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In This Issue of JAMA
October 20, 2015

Highlights

JAMA. 2015;314(15):1539-1541. doi:10.1001/jama.2014.12033
Research

Treatment of low back pain with multiple concurrent medications—often nonsteroidal anti-inflammatory drugs (NSAIDs), a skeletal muscle relaxant, and an opioid—is common; however, whether this results in better pain relief or improved functional outcomes is unclear. In a randomized 3-group study that enrolled 323 patients with acute, nontraumatic, and nonradicular low back pain presenting for care at an urban emergency department, Friedman and colleagues found that adding cyclobenzaprine or oxycodone plus acetaminophen to naproxen alone did not improve functional outcomes or pain at 7 days’ follow-up.

Continuing Medical Education

It is recommended that pregnant women receive tetanus, diphtheria, and acellular pertussis (Tdap) vaccine during each pregnancy—regardless of prior immunization status. Sukumaran and colleagues assessed the association of Tdap vaccination with acute events and adverse birth outcomes in a retrospective cohort study involving 29 155 pregnant women who had received the Tdap vaccine within 2 years, within 2 to 5 years, or more than 5 years of a prior tetanus-containing vaccine. The authors found no increased risk of acute maternal events (fever, allergy, or local reactions) or adverse birth outcomes (small for gestational age, preterm delivery, or low birth weight) associated with the interval between tetanus-containing vaccinations.

The risk of congenital heart defects among infants of women with preeclampsia is unclear. In an analysis of Quebec, Canada, hospital discharge data (1989-2012) representing more than 1.9 million mother and infant pairs, Auger and colleagues examined the relationship between preeclampsia and eclampsia before or after 34 weeks of gestation and congenital heart defects. The authors report that preeclampsia, particularly when it begins before 34 weeks’ gestation, was associated with an increased risk of critical and noncritical heart defects in the infants; however, the absolute risk of these heart defects was low.

Clinical Review & Education

Oeffinger and colleagues report recommendations for breast cancer screening for women at average risk in a guideline update from the American Cancer Society. With a particular focus on patient age, 3 key questions were addressed: the relative benefits, limitations, and harms of mammography screening compared with no screening; the benefits, limitations, and harms associated with screening intervals; and the benefits, limitations, and harms of clinical breast examination as a screening method. In an Editorial, Keating and Pace discuss shared decision making about breast cancer screening.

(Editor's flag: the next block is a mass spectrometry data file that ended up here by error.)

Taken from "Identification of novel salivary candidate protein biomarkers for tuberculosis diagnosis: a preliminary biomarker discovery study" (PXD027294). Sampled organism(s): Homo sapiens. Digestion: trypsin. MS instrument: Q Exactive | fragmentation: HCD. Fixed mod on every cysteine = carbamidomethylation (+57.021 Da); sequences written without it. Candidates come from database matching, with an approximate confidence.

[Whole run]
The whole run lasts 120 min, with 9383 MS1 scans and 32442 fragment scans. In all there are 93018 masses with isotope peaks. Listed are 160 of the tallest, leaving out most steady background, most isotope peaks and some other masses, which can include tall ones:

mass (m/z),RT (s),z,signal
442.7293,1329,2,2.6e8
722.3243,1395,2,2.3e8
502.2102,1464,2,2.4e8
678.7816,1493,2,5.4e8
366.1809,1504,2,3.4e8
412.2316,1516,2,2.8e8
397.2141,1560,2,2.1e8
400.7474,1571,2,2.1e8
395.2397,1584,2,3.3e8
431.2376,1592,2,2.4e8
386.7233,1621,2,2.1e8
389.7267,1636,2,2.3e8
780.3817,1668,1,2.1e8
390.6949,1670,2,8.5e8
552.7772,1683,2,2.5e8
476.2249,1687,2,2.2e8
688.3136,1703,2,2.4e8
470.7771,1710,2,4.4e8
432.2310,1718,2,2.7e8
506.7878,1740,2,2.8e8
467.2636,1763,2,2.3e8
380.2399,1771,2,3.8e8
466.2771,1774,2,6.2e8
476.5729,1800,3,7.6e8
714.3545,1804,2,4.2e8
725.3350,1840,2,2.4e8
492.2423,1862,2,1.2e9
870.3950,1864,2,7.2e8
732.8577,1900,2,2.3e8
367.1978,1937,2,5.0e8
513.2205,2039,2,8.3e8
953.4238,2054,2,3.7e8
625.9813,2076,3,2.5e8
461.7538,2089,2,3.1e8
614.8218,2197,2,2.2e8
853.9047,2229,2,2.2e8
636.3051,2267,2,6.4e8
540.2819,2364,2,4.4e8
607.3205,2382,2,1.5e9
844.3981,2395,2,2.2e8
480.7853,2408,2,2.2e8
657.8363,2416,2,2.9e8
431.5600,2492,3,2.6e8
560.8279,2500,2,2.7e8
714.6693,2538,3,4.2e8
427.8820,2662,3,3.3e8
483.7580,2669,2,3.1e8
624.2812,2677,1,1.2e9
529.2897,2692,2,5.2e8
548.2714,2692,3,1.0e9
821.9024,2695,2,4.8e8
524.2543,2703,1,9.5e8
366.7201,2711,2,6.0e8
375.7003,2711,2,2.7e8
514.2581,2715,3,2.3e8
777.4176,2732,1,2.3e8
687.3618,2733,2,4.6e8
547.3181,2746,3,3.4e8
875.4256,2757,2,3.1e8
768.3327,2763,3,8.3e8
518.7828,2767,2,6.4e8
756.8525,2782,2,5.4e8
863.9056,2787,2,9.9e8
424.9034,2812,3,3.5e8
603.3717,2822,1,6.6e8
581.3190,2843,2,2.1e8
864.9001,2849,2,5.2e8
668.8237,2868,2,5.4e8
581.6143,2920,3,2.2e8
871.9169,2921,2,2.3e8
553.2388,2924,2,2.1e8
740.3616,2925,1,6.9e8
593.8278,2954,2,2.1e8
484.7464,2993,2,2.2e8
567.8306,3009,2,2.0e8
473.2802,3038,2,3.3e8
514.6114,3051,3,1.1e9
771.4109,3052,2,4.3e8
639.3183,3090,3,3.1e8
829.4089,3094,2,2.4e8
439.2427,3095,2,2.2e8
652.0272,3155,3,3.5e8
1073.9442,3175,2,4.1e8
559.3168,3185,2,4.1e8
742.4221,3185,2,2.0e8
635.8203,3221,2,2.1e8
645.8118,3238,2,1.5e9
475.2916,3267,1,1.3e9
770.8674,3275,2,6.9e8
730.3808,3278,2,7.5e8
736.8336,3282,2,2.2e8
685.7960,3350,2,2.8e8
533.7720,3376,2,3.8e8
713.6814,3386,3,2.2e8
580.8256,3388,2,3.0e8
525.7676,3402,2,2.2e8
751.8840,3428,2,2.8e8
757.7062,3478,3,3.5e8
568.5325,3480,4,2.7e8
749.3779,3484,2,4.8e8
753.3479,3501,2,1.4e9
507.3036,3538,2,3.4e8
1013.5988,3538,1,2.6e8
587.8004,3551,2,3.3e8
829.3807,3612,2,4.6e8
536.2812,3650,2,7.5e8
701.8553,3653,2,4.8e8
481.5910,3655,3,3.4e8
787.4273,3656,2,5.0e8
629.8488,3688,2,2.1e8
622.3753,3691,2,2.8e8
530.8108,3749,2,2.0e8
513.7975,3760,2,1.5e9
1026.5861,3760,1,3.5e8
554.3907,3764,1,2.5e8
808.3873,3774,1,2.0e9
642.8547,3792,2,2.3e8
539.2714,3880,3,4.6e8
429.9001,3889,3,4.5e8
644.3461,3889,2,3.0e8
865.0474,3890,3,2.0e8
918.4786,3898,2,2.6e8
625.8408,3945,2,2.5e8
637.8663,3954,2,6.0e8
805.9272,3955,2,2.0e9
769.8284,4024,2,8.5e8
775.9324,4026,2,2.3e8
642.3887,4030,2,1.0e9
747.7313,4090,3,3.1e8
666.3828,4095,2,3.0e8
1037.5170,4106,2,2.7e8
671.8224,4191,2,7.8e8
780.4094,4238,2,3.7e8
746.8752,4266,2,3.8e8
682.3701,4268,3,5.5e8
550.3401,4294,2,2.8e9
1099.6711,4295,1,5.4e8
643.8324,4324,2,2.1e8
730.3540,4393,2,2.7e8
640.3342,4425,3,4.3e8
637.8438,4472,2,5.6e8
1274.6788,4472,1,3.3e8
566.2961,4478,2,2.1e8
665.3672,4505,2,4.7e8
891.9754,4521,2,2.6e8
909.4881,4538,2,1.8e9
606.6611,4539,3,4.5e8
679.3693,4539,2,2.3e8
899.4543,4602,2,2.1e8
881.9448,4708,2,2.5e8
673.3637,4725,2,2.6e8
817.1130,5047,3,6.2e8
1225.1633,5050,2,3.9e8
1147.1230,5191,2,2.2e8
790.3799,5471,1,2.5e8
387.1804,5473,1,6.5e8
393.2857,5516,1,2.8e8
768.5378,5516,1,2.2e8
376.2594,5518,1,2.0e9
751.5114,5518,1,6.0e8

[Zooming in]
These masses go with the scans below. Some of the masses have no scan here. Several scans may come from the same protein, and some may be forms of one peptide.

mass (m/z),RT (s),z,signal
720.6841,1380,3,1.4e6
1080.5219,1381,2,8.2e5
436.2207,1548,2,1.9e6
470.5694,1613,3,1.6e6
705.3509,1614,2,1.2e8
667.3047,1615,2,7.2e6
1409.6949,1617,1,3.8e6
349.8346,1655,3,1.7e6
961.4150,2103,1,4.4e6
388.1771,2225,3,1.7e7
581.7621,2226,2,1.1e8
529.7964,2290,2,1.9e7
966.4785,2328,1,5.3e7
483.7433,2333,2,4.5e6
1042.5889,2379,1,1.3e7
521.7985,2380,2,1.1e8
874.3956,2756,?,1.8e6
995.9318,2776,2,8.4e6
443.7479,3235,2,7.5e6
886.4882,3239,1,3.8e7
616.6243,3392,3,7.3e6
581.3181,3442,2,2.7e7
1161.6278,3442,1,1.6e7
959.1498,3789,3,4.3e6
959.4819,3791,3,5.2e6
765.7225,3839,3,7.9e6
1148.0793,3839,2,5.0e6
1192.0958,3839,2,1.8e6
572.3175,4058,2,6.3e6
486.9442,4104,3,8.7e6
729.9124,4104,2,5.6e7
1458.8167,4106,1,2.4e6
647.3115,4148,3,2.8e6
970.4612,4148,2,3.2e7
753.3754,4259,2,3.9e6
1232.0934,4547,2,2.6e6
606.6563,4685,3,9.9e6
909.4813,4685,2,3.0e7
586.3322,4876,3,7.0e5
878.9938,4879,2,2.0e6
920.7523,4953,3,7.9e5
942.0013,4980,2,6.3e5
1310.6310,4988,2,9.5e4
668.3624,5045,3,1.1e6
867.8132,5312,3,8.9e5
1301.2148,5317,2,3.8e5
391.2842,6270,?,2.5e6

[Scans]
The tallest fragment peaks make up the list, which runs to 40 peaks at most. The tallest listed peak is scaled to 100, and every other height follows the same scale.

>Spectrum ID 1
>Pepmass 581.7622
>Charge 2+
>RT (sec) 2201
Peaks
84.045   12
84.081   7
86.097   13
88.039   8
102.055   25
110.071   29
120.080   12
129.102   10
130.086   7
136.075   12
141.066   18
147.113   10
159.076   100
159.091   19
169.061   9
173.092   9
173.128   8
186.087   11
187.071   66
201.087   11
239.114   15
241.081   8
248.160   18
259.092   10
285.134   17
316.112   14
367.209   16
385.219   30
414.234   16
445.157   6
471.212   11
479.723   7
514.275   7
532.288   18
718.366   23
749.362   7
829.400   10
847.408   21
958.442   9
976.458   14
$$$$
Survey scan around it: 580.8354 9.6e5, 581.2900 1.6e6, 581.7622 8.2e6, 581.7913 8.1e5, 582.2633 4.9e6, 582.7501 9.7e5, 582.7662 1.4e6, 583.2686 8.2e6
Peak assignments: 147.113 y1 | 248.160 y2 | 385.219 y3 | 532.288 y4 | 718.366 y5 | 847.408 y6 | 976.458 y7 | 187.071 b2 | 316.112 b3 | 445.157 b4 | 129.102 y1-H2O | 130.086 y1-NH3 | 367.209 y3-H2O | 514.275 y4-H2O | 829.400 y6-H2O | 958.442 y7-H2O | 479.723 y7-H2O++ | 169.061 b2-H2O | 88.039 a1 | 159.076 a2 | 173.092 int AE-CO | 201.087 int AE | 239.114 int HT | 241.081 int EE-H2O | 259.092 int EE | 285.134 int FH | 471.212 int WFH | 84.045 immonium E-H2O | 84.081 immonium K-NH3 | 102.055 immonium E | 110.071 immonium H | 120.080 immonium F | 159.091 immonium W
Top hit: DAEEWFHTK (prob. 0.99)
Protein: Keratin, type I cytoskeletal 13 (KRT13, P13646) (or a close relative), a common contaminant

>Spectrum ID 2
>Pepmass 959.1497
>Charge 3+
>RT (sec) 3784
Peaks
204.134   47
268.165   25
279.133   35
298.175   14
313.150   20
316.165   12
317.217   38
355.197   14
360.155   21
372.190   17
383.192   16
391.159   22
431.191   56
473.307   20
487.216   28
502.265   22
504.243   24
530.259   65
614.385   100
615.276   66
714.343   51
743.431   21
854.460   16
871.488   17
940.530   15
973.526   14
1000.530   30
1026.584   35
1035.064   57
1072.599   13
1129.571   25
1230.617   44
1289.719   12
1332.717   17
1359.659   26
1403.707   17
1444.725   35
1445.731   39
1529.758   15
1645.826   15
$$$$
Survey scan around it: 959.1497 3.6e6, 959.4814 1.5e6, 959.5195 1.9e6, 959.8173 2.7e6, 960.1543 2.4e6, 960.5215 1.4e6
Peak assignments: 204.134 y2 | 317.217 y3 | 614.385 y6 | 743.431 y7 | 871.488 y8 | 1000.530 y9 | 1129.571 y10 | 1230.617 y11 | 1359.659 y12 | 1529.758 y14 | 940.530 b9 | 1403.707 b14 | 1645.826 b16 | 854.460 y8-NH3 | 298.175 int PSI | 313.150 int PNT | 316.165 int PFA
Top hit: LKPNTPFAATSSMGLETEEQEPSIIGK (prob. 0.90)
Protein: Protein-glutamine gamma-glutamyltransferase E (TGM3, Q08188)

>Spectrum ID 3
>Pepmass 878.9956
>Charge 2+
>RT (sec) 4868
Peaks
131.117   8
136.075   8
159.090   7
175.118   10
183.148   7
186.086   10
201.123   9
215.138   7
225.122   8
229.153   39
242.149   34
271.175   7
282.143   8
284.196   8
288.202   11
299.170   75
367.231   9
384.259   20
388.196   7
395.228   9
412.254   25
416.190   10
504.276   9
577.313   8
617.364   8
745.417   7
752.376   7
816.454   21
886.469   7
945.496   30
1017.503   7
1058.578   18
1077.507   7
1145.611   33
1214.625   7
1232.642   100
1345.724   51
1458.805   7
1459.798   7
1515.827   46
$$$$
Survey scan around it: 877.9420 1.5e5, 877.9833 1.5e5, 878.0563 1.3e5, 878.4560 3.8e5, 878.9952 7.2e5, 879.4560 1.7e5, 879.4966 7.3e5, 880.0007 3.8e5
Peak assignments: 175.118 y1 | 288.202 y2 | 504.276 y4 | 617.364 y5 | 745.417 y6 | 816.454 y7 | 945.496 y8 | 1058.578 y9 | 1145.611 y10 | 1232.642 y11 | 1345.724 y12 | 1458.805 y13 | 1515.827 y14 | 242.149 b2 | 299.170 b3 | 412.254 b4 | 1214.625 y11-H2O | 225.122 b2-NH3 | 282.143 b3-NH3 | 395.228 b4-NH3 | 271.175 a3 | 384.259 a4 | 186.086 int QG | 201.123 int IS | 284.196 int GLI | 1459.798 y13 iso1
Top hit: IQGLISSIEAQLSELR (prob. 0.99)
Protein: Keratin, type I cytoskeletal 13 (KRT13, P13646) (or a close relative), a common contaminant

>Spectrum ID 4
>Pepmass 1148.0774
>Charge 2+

Editorial, Related Articles 1 and 2, and JAMA Patient Page

Author Video Interview, Author Audio Interview, and CME

To inform the American Cancer Society’s breast cancer screening guideline development process, Myers and colleagues completed a systematic review of the evidence related to benefits and harms of screening mammography and clinical breast examination from 10 randomized trials, 72 observational studies, 7 systematic reviews, and 1 modeling study. The authors summarize findings from their analysis and highlight areas of uncertainty in ascertaining benefits and harms of breast cancer screening.

Editorial and Related Article

Author Audio Interview

An article in JAMA Oncology reported that premenopausal women diagnosed with breast cancer following biennial screening mammography were more likely to have tumors with less favorable prognostic characteristics than women screened annually. Among postmenopausal women, the proportion of less favorable tumors did not differ for biennial vs annual screening. In this From the JAMA Network article, Yi and Hunt discuss risk stratification to inform decisions about breast cancer screening intervals.

Related Article

In observational clinical studies, which by design do not involve random assignment of treatments, multivariable statistical methods can estimate the probability that each study participant would receive the treatment of interest. These probabilities—termed propensity scores—are used to adjust for differences between study groups and reduce bias in estimating treatment effects. This JAMA Guide to Statistics and Methods article by Haukoos and Lewis discusses the use, limitations, and interpretation of propensity scores.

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